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C-Suite Execs List Their Top Concerns for 2022

C-Suite Execs List Their Top Concerns for 2022

Almost half (48%) of C-suite execs list ‘identifying talent acquisition and retention challenges’ as the top concern in 2022.  Next up are ‘supply chain disruptions and vulnerabilities’ (32%), and ‘new COVID-19 variants (29%).  Hiring and retaining talent is a huge driver of growth this year per 77% of execs. ‘Identifying digital transformation initiatives’ and ‘identifying increasing agility to better operate in a turbulent business environment’ were listed next at 60% and 56%, respectively.  Regardless, less than half have a plan of attack at the ready to handle hybrid work options, increase career advancement and upskilling opportunities, and increase employee compensation or improve benefits.

In the January jobs report released today, the U.S. economy added 467,000 jobs, obliterating the 150,000 Wall Street forecast. Leisure and Hospitality made the biggest upward stride, with professional and business services as well as retail showing big gains as well. Wages increased 0.7% for January and 5.7% for the year.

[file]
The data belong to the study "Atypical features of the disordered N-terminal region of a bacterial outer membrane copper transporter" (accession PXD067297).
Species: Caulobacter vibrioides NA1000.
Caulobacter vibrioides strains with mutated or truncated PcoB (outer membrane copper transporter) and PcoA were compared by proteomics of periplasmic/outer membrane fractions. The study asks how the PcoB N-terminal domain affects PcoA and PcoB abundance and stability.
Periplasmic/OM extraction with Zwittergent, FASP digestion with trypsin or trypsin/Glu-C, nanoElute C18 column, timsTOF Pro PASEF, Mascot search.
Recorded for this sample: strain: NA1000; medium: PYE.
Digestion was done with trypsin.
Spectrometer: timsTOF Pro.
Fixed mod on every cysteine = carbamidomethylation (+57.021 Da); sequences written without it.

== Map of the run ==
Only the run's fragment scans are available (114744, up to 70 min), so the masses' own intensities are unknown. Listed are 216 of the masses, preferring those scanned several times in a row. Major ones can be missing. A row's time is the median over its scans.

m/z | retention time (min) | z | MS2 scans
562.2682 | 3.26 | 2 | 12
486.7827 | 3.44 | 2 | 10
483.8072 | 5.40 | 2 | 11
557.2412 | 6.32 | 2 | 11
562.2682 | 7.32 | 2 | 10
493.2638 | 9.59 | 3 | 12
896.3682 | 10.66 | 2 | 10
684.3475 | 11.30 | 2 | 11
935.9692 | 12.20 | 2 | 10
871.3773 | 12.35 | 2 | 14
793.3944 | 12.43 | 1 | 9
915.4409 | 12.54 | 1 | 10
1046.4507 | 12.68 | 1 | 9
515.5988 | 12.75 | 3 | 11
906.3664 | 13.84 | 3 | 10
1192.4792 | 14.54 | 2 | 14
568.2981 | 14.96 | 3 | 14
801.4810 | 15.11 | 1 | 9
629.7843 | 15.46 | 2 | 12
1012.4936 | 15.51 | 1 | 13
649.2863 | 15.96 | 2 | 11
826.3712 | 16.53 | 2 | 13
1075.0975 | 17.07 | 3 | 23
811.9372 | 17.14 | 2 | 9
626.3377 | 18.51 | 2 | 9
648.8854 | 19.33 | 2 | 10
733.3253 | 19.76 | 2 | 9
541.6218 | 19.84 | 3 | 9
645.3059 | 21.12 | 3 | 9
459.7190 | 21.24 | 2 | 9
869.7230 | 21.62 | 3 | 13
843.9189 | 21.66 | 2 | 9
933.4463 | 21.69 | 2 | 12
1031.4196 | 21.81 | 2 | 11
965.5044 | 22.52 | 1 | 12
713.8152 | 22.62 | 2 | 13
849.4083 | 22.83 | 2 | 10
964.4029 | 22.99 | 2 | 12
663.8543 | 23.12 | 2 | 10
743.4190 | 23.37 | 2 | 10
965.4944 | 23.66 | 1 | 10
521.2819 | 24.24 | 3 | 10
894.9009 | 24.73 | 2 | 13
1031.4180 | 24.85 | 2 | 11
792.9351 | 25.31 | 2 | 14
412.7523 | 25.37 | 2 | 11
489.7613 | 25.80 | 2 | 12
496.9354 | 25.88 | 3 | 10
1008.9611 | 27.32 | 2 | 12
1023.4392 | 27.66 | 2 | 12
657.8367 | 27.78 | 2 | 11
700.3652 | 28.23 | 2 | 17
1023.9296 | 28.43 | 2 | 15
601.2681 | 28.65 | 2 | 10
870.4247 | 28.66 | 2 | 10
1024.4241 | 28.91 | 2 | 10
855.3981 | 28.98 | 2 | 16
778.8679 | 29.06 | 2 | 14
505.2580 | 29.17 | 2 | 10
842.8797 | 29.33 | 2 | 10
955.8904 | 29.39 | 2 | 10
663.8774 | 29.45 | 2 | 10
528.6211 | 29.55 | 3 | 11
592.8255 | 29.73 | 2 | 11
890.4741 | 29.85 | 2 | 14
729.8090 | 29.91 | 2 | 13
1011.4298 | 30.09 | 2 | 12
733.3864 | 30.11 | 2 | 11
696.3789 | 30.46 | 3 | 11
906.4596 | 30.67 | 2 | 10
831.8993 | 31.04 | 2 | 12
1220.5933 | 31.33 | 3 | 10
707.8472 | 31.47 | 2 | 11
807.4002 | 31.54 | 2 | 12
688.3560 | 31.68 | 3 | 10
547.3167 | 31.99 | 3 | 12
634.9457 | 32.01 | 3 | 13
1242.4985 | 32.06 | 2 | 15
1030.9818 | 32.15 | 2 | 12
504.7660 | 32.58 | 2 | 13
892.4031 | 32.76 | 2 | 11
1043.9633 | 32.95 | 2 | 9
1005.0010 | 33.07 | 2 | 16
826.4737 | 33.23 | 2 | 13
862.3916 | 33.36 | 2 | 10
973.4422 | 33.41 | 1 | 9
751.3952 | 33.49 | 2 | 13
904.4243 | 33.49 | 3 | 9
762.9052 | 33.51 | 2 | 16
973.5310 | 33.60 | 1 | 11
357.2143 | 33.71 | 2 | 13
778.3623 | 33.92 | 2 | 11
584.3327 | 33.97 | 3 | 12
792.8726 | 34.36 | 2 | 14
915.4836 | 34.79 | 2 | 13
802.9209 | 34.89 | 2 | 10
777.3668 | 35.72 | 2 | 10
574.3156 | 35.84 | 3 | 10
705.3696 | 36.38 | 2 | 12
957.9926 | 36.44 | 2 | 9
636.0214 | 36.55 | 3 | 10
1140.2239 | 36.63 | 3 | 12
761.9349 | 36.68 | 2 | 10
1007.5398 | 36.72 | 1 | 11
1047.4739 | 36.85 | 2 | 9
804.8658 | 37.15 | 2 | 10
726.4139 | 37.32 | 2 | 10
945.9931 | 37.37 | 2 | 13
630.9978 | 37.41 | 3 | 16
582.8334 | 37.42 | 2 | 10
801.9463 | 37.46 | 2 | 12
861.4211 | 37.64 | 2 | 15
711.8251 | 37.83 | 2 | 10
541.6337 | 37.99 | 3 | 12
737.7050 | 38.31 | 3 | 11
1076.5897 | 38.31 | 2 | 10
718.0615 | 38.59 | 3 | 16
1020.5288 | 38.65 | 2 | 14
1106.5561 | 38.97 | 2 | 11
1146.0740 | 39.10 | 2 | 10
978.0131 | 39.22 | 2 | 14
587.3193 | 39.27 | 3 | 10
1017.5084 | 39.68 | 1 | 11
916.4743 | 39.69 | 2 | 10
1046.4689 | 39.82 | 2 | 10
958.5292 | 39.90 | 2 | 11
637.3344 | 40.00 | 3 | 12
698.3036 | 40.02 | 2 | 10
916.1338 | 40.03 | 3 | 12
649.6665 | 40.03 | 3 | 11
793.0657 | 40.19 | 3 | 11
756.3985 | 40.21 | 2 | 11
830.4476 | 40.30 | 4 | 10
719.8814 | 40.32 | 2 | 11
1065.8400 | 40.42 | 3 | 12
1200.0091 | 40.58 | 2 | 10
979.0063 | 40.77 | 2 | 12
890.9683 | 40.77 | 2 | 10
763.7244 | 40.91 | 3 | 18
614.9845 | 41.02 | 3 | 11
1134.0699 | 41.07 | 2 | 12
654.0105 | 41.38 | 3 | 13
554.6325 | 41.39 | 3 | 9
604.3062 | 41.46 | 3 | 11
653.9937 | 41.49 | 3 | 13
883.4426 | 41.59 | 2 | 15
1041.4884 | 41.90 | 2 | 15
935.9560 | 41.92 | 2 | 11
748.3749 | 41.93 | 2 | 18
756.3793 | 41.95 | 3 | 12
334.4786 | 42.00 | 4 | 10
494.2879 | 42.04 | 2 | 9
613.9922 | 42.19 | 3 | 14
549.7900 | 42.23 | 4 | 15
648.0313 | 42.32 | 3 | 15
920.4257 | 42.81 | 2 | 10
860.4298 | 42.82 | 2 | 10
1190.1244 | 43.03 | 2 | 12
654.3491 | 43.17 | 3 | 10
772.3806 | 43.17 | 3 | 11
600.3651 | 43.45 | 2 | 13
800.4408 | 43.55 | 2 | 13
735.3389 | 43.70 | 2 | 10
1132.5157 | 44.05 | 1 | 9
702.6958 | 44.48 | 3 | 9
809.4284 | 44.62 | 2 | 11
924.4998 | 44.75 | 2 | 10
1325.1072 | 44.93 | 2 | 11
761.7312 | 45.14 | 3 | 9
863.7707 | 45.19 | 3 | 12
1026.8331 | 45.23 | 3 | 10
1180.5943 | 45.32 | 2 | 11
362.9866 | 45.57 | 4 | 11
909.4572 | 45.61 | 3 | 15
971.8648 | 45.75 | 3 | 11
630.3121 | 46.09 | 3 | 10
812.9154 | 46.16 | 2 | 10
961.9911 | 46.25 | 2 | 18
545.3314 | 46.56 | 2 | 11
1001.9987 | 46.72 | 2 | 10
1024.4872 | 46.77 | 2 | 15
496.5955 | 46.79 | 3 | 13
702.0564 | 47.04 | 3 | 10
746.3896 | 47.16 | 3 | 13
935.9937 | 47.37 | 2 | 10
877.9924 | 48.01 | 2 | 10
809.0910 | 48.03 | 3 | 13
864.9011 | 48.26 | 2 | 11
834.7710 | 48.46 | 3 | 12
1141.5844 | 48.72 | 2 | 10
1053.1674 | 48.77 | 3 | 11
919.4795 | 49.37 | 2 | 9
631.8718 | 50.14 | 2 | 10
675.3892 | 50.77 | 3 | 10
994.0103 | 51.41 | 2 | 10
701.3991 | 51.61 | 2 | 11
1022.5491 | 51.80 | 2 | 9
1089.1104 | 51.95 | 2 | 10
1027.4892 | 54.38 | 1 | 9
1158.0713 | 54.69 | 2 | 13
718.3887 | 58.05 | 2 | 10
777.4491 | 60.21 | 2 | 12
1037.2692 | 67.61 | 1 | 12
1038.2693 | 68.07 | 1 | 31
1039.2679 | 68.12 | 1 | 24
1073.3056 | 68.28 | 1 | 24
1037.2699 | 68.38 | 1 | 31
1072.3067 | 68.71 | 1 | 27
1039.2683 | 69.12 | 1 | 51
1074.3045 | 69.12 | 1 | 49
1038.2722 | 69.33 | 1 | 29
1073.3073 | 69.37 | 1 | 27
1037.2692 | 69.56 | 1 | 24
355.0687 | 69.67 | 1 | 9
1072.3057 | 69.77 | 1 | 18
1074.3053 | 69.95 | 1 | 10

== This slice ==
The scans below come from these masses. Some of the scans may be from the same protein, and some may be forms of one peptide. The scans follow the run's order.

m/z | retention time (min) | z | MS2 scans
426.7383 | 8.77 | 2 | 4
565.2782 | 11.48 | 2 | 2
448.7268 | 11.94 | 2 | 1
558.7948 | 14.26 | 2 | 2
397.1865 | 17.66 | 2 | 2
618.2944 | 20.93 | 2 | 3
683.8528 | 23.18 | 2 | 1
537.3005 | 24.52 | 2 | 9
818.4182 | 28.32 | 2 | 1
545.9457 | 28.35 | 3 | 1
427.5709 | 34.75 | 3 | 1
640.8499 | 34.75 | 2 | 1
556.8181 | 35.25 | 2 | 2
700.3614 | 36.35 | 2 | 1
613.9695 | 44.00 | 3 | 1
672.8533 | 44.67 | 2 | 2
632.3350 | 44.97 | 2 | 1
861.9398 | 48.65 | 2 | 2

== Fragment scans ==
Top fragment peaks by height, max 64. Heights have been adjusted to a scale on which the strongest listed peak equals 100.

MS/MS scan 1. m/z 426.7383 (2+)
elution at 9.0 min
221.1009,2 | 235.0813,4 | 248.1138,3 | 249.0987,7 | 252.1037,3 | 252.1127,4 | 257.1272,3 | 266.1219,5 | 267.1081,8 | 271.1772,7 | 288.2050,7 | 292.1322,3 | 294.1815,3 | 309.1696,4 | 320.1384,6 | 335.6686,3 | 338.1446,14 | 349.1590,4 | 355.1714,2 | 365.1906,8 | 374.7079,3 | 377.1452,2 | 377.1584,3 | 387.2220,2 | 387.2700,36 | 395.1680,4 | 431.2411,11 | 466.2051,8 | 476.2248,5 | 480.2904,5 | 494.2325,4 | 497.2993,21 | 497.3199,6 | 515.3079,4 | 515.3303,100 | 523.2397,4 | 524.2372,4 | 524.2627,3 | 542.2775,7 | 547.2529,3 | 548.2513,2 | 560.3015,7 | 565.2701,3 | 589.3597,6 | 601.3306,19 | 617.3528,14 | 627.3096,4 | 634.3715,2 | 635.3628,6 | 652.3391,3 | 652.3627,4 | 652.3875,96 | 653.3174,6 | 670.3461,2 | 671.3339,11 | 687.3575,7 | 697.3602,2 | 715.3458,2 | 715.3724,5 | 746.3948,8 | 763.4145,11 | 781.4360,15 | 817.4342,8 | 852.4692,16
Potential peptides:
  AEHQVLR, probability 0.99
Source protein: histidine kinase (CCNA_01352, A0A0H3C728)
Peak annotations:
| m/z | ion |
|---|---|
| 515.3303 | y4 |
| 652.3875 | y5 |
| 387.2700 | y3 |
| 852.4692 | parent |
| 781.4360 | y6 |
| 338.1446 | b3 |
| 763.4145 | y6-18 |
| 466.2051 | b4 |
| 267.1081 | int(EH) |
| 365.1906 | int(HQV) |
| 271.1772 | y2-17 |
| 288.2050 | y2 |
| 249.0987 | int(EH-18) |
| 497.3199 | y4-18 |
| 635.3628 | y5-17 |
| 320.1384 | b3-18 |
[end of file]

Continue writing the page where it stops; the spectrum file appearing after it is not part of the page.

Job applications need to cater to attention spans of a gnat. If it takes a candidate more than 15 minutes to get through your form…you’ve lost them. Around 70% of applicants drop off at the 15-minute mark, per a recent survey. More than 50% of respondents say they expect a response from companies they apply to in 7 days or less. If these candidates receive feedback during the interview process, 60% would apply for jobs there even if they were passed over.

A whopping 93% of recent survey respondents said they’re expecting their headcount to increase in 2022. Around 50% of those roles would be completely new. Filling open roles with the ‘right-fit candidates’ is a concern, as 42% of employers lack the confidence in making that happen. Almost 60% place blame on the skills gap while 43% point to the competitive talent market.

With a shortage of 80,000 truck drivers per the American Trucking Association, employers are testing out different tools to help attract candidates. The list of wants is long, but more time at home, a guarantee to be paid weekly, and better benefits are tops.